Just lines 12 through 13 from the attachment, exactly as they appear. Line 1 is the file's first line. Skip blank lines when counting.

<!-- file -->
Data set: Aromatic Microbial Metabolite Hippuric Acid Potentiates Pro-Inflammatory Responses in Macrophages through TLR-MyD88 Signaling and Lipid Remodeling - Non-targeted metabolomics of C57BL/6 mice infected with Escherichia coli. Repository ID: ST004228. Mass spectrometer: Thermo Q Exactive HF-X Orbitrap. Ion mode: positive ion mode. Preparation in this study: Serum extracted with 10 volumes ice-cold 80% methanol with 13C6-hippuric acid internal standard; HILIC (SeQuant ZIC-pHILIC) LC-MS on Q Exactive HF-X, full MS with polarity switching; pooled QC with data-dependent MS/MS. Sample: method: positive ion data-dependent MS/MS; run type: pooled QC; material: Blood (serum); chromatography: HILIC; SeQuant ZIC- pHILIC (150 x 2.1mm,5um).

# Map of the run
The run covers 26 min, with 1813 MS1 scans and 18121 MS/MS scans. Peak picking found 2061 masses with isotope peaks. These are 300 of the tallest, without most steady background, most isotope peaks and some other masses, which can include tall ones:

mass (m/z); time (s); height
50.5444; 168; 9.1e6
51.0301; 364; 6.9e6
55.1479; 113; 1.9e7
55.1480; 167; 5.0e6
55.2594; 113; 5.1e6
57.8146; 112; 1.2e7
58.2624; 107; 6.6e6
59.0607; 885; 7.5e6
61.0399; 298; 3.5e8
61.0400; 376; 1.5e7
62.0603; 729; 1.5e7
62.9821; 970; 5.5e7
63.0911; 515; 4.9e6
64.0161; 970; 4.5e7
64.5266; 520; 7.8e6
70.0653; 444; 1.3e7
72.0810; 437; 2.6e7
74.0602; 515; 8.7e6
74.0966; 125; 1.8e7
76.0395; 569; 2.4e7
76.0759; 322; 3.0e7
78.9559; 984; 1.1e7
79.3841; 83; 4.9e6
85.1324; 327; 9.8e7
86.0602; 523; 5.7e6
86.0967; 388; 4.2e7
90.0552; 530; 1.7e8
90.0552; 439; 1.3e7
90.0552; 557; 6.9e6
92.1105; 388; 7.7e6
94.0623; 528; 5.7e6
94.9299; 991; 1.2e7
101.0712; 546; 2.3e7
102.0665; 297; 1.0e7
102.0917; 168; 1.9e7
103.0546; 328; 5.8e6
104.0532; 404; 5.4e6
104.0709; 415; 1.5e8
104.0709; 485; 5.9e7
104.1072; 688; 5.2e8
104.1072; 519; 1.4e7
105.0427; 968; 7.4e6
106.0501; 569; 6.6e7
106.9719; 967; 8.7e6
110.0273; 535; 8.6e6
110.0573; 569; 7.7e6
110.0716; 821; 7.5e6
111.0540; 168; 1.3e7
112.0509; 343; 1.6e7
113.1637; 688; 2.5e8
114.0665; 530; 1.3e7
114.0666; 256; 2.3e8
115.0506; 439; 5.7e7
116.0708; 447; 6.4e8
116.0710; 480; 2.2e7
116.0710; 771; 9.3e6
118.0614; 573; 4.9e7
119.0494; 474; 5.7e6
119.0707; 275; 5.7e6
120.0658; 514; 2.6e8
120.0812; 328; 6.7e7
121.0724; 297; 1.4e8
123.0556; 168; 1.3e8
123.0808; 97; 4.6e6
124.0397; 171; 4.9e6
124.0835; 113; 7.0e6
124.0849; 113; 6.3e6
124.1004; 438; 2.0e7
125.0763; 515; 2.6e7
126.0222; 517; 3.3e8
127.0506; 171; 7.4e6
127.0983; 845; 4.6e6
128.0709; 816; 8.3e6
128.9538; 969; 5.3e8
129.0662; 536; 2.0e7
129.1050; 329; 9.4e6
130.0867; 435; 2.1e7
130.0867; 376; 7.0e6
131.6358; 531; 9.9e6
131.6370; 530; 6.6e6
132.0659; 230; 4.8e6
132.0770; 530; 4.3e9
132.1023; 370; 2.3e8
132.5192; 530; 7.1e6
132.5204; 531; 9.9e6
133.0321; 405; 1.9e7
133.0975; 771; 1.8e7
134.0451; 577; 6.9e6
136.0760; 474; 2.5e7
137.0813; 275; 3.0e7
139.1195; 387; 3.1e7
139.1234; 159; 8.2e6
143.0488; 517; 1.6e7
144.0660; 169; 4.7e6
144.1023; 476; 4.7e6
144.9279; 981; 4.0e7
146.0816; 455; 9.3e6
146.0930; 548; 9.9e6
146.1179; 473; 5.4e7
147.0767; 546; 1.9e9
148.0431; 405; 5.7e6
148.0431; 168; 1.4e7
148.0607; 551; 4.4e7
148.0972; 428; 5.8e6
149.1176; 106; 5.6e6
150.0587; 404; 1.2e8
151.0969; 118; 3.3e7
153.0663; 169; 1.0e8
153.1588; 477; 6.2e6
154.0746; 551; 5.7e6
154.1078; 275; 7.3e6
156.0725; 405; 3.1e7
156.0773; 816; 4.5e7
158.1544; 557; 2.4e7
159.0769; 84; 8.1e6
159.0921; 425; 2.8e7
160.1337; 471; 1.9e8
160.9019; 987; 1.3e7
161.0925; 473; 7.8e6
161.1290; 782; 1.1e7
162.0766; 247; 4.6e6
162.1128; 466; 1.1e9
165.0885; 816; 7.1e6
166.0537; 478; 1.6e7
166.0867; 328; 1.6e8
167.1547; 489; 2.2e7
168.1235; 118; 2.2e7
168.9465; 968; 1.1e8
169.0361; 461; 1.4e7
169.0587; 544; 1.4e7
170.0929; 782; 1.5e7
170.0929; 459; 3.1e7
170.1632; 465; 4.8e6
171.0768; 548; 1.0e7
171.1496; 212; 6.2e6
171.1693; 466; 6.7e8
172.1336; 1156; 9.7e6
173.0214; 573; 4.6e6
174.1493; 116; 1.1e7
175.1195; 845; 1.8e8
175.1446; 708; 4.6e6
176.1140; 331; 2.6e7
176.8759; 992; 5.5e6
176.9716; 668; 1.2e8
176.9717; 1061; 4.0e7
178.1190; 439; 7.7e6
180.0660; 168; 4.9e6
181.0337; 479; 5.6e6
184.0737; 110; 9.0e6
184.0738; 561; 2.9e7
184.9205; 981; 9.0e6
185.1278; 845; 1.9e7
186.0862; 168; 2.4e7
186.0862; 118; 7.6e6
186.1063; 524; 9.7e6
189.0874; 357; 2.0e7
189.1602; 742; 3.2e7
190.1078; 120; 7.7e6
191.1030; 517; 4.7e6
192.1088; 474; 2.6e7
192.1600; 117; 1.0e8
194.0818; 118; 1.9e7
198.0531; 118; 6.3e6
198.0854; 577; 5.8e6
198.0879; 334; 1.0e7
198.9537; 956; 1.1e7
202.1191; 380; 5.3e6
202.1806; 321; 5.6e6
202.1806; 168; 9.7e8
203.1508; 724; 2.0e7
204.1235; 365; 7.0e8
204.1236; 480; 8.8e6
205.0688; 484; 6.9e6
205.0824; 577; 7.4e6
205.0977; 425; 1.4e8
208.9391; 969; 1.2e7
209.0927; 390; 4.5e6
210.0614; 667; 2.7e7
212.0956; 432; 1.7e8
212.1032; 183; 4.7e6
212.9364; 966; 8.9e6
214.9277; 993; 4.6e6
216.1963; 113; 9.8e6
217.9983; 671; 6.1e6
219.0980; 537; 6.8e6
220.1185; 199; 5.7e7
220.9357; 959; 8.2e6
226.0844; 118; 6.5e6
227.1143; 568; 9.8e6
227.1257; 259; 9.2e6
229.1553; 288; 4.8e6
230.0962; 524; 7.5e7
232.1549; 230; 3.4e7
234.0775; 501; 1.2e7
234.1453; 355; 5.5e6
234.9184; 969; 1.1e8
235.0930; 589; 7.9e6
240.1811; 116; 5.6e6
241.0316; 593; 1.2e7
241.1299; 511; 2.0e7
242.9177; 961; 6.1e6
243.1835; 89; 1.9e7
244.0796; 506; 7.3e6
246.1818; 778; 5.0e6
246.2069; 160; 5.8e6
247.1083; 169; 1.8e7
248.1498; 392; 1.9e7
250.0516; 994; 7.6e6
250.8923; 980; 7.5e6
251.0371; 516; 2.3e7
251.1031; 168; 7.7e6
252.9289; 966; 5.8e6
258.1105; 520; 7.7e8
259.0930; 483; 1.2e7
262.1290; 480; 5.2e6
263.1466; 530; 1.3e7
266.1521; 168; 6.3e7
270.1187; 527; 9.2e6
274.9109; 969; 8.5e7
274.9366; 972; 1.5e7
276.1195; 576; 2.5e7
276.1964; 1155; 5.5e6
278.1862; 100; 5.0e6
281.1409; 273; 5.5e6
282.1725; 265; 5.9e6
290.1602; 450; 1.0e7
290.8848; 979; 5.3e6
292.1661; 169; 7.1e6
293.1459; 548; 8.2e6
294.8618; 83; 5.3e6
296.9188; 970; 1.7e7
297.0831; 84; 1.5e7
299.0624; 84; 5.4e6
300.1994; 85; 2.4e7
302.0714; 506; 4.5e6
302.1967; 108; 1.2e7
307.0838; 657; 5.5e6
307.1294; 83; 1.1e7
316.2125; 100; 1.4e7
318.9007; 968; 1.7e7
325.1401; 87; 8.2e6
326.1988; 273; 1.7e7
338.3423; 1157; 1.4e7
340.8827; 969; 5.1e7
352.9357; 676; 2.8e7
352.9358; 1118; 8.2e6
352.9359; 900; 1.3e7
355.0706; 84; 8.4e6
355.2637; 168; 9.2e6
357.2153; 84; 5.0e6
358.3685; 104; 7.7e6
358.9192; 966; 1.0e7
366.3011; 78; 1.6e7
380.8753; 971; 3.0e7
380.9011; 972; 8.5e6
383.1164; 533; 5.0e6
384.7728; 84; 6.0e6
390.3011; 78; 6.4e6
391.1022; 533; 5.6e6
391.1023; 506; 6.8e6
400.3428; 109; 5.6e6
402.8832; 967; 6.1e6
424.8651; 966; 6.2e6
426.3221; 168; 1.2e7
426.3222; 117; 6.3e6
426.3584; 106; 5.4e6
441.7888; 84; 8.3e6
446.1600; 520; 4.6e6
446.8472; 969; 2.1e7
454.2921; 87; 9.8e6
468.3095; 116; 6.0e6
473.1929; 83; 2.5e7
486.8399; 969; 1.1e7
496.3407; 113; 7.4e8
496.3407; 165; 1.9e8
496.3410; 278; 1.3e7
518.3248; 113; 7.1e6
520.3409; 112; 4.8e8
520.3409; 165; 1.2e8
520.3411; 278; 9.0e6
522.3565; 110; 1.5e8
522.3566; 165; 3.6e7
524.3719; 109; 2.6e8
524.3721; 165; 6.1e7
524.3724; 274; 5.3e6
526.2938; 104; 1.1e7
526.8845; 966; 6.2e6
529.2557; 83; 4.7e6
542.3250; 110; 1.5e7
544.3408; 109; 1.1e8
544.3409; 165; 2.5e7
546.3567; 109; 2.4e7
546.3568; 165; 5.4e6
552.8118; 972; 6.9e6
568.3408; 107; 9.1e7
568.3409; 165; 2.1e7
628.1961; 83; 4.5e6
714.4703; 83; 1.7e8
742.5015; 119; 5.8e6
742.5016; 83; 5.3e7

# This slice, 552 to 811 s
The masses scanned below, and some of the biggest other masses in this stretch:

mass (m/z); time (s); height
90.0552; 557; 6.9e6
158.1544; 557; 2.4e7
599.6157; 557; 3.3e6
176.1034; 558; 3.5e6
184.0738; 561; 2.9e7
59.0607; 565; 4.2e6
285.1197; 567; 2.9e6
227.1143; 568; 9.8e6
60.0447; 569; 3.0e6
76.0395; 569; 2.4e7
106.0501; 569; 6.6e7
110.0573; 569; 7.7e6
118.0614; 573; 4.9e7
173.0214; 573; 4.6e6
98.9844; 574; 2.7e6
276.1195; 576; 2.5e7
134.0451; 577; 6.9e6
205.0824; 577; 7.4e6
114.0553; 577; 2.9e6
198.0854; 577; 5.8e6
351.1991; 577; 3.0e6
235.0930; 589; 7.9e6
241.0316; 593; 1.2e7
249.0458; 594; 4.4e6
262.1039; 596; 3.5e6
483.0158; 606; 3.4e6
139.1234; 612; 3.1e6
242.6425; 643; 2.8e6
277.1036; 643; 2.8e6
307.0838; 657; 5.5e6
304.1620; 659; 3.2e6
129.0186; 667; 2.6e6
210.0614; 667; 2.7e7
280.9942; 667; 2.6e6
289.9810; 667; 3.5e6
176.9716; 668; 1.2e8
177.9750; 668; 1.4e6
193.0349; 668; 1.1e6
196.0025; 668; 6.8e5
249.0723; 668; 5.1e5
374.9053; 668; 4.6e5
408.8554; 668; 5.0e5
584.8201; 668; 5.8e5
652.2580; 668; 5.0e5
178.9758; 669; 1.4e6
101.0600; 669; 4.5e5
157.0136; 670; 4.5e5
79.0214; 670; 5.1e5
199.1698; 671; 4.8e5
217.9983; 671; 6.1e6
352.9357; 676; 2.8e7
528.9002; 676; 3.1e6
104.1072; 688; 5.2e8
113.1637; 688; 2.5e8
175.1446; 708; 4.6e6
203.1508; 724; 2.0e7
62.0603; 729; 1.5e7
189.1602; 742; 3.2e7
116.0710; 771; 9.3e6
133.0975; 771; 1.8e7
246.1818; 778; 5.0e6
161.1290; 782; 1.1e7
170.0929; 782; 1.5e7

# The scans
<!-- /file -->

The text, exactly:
59.0607; 885; 7.5e6
61.0399; 298; 3.5e8